No farm fires, yet air quality below par

PATIALA: Despite no stubble-burning in Punjab for the past almost a month, the state’s air quality index (AQI) is a “moderate” 166, with Mandi Gobindgarh and Patiala in the poor-quality bracket.

No farm fires, yet air quality below par

In November and December last year, the air quality had turned “very poor” following farm fires and bursting of crackers, with the RSPM reaching around 340 microgram per cubic metre, causing smoggy conditions.

Aman Sood
Tribune News Service
Patiala, December 26

Despite no stubble-burning in Punjab for the past almost a month, the state’s air quality index (AQI) is a “moderate” 166, with Mandi Gobindgarh and Patiala in the poor-quality bracket.

As per Punjab Pollution Control Board (PPCB) figures, the AQI for various cities is: Amritsar 143, Ludhiana 122, Mandi Gobindgarh 238, Patiala 201, Jalandhar 109 and Khanna 181.

While 0-50 microgram per cubic metre (µg/m³) RSPM (respirable suspended particulate matter) is considered good, 51-100 is satisfactory, 101-200 moderate, 201-300 poor, 301-400 very poor and 401-500 severe. The average air quality in the first six months of this year was recorded between moderate and poor with sometimes reaching “very poor” category due to dust storms and other factors.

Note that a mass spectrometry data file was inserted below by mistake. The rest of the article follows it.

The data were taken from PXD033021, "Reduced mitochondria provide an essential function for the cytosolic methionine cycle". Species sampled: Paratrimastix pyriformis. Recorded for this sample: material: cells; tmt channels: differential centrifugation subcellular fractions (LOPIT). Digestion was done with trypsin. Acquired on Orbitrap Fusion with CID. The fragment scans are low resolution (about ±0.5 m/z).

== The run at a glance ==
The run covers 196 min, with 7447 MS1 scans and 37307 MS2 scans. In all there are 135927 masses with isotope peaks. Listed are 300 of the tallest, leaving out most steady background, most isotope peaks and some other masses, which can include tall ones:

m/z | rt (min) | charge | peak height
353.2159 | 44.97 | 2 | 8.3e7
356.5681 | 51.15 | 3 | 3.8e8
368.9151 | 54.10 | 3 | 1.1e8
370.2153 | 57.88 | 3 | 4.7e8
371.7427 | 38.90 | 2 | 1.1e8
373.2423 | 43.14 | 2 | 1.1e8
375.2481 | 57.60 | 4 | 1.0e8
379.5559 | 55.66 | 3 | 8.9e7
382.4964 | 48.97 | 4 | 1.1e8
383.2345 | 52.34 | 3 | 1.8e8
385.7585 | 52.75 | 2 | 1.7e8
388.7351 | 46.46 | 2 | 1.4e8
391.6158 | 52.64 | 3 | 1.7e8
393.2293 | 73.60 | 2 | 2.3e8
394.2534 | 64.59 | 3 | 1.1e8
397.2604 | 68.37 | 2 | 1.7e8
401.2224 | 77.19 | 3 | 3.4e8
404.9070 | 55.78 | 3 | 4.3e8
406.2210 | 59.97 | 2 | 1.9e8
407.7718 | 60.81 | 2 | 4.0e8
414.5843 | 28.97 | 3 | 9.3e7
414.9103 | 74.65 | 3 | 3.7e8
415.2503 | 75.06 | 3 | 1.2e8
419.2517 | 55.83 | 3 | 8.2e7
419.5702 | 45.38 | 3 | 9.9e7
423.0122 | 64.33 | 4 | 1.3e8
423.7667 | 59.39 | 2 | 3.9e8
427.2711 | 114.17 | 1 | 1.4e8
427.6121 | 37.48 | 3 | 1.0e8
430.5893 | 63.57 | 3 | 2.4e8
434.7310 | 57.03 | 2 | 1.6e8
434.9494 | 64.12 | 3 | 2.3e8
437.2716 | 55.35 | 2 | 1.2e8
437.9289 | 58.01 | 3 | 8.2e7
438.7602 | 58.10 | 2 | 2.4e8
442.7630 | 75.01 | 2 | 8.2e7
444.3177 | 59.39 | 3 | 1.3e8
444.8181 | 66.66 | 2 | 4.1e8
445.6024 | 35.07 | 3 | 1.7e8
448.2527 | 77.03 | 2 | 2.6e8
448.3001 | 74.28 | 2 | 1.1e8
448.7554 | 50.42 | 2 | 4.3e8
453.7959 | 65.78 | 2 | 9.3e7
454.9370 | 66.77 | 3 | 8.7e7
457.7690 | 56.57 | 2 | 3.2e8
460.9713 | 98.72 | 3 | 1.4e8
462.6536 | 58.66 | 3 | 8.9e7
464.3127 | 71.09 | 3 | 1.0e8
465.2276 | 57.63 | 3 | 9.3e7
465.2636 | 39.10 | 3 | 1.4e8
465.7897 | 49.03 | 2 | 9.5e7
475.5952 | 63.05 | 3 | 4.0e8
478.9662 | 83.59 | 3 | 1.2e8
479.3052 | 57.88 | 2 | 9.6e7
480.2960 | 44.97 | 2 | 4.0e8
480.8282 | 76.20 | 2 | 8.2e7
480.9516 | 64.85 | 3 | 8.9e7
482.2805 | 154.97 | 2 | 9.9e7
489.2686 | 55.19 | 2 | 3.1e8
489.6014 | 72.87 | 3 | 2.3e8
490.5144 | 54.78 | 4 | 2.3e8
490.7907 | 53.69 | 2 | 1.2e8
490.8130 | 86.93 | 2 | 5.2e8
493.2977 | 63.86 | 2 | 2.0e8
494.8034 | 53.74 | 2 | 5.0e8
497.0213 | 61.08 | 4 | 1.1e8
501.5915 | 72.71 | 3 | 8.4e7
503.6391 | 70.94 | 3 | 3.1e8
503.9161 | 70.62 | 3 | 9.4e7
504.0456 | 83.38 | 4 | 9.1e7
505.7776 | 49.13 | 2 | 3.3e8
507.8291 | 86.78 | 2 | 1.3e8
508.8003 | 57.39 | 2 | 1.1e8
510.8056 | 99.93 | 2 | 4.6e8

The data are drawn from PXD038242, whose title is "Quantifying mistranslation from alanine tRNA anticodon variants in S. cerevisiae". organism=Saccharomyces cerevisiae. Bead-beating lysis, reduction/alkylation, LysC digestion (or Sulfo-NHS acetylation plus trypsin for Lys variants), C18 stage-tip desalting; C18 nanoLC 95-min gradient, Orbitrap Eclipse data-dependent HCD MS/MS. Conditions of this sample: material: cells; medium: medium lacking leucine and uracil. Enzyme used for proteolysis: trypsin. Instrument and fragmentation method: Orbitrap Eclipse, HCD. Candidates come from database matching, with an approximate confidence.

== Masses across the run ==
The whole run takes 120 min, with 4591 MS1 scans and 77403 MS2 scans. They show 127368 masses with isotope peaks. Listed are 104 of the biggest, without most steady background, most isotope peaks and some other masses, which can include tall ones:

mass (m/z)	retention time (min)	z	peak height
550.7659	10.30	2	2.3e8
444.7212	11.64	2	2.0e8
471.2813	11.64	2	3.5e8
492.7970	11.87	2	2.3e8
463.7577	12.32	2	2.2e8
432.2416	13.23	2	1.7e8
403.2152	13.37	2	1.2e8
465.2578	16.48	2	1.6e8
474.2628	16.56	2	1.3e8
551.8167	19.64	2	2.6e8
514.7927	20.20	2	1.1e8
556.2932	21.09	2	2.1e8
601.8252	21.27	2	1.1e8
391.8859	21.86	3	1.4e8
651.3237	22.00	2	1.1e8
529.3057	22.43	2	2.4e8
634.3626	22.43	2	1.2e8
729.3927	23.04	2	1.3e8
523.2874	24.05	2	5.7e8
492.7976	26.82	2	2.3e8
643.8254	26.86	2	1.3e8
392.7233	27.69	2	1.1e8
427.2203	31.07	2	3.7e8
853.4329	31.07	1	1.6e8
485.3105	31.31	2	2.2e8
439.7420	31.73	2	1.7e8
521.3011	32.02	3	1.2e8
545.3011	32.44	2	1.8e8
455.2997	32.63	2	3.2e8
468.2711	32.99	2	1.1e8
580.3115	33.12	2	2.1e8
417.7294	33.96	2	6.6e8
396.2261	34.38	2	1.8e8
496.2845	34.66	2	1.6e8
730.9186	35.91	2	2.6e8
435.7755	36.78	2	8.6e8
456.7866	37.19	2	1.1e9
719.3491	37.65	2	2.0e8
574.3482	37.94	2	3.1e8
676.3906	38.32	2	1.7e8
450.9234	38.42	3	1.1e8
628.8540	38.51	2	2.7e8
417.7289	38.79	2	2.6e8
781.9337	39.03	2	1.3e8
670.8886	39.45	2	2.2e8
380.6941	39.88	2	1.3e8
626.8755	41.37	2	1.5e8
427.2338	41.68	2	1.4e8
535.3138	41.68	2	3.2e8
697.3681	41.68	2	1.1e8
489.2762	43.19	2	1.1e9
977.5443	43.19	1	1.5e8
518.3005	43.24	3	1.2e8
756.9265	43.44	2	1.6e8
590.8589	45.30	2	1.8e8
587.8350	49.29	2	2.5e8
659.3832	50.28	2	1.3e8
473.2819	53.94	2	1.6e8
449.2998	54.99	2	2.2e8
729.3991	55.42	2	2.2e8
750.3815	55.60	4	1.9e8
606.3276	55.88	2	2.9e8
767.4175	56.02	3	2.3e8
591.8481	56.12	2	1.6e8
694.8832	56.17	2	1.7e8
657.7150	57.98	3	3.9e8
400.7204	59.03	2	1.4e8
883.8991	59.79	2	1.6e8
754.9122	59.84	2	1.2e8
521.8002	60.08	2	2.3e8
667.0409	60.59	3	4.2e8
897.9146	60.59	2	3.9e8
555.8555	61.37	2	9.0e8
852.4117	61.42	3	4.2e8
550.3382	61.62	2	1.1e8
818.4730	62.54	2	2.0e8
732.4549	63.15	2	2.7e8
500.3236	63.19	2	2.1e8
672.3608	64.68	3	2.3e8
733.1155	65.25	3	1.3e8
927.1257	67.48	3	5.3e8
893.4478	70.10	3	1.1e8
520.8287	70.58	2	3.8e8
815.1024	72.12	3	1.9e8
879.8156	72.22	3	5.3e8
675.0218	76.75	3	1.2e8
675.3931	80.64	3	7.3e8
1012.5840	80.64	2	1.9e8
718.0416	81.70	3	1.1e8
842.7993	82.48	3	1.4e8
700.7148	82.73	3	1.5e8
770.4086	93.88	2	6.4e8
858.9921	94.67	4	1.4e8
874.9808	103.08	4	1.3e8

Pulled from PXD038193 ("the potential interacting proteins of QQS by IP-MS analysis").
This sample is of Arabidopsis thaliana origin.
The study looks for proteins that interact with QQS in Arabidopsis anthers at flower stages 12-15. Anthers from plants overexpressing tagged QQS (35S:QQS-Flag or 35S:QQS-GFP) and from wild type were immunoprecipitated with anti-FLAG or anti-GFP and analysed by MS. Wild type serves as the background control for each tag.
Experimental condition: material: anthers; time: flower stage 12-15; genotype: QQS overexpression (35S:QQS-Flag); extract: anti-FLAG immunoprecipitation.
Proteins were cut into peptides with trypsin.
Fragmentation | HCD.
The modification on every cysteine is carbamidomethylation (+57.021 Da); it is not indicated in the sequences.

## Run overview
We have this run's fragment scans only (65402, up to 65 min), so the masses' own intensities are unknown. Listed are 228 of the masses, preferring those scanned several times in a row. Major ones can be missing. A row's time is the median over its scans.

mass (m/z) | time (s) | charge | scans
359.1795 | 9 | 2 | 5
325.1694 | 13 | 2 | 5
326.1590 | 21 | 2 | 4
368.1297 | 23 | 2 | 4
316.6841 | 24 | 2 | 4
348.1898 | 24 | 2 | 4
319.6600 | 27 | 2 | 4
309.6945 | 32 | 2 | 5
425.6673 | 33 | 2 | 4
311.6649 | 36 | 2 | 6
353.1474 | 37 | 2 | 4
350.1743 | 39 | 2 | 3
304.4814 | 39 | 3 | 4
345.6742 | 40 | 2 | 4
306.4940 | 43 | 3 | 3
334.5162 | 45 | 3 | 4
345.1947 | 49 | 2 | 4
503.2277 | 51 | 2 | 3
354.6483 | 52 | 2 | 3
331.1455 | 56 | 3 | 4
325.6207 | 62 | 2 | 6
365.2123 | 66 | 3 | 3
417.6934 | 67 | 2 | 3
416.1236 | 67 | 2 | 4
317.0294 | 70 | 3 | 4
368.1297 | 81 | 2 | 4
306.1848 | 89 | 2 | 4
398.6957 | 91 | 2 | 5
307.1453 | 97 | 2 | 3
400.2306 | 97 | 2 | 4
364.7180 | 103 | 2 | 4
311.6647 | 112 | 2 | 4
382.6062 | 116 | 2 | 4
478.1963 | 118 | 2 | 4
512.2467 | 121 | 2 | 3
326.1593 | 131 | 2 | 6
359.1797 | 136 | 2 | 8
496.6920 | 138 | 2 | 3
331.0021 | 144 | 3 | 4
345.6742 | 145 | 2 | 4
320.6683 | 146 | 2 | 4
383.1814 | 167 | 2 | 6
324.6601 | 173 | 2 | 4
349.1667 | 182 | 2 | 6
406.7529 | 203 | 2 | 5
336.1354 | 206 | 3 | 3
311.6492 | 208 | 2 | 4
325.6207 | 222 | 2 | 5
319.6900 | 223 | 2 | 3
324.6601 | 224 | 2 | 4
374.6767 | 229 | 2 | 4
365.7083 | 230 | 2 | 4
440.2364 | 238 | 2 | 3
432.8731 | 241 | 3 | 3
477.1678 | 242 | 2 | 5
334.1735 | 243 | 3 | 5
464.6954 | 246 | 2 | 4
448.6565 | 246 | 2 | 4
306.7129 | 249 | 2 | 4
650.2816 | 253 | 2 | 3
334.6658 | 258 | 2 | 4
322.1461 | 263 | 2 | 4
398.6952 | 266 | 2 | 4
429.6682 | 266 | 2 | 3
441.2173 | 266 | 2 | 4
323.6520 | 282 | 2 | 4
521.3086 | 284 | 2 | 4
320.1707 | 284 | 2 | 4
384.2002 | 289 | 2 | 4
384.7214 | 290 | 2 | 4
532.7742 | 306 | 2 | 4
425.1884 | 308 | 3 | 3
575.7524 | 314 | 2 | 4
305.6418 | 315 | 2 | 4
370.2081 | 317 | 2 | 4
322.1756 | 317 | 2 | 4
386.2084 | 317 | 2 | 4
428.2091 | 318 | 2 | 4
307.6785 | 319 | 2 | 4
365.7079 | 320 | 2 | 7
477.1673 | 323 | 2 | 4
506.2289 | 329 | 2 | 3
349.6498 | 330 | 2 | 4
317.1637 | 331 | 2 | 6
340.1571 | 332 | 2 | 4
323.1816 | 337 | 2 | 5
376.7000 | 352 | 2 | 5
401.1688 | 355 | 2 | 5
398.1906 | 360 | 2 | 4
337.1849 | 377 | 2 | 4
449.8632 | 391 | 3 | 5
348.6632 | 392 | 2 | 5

According to data from the Central Pollution Control Board, Delhi’s overall AQI is 446. Chief Environmental Engineer, PPCB, Krunesh Garg, claimed that Delhi usually blamed Punjab for the high air pollution in their state, giving paddy stubble burning as its cause. “Now, Delhi does not have an alibi to blame it on the neighbouring states,” Garg said, adding that air quality in Punjab would improve after wind velocity increased. “We are not comparing Punjab with Delhi, but just refuting the allegations that we face every year post paddy harvesting season,” he added.

“Usually, the reading is above 100 RSPM on most days, but goes on to alarming levels when farmers resort to stubble-burning or when we have dust storms. The other major reason for high pollutants in the air is the declining forest cover in the state,” PPCB officials claim.

“During winters, the burning of wood as fuel for cooking and crackers also add to pollution in addition to low air velocity, while in summer months, dust storms are the major reason,” they claimed.

Another senior PPCB official said industrial and vehicular pollution and smoke emanating from brick kilns usually continued throughout the year and made matters worse.

Despite a moderate reading, Punjab features among the top four states with maximum cities that have failed to meet the national air quality standards in India. The report in this regard submitted by Mahesh Sharma, Minister of State for Environment, on April 6 in the Lok Sabha states that Punjab features third on the list after Maharashtra with 17 cities topping the chart and Uttar Pradesh being a close second with 15 cities on that list. In Punjab, eight cities — Khanna, Ludhiana, Dera Bassi, Gobindgarh, Jalandhar, Naya Nangal, Pathankot and Patiala — have been labelled the worst when it comes to air quality.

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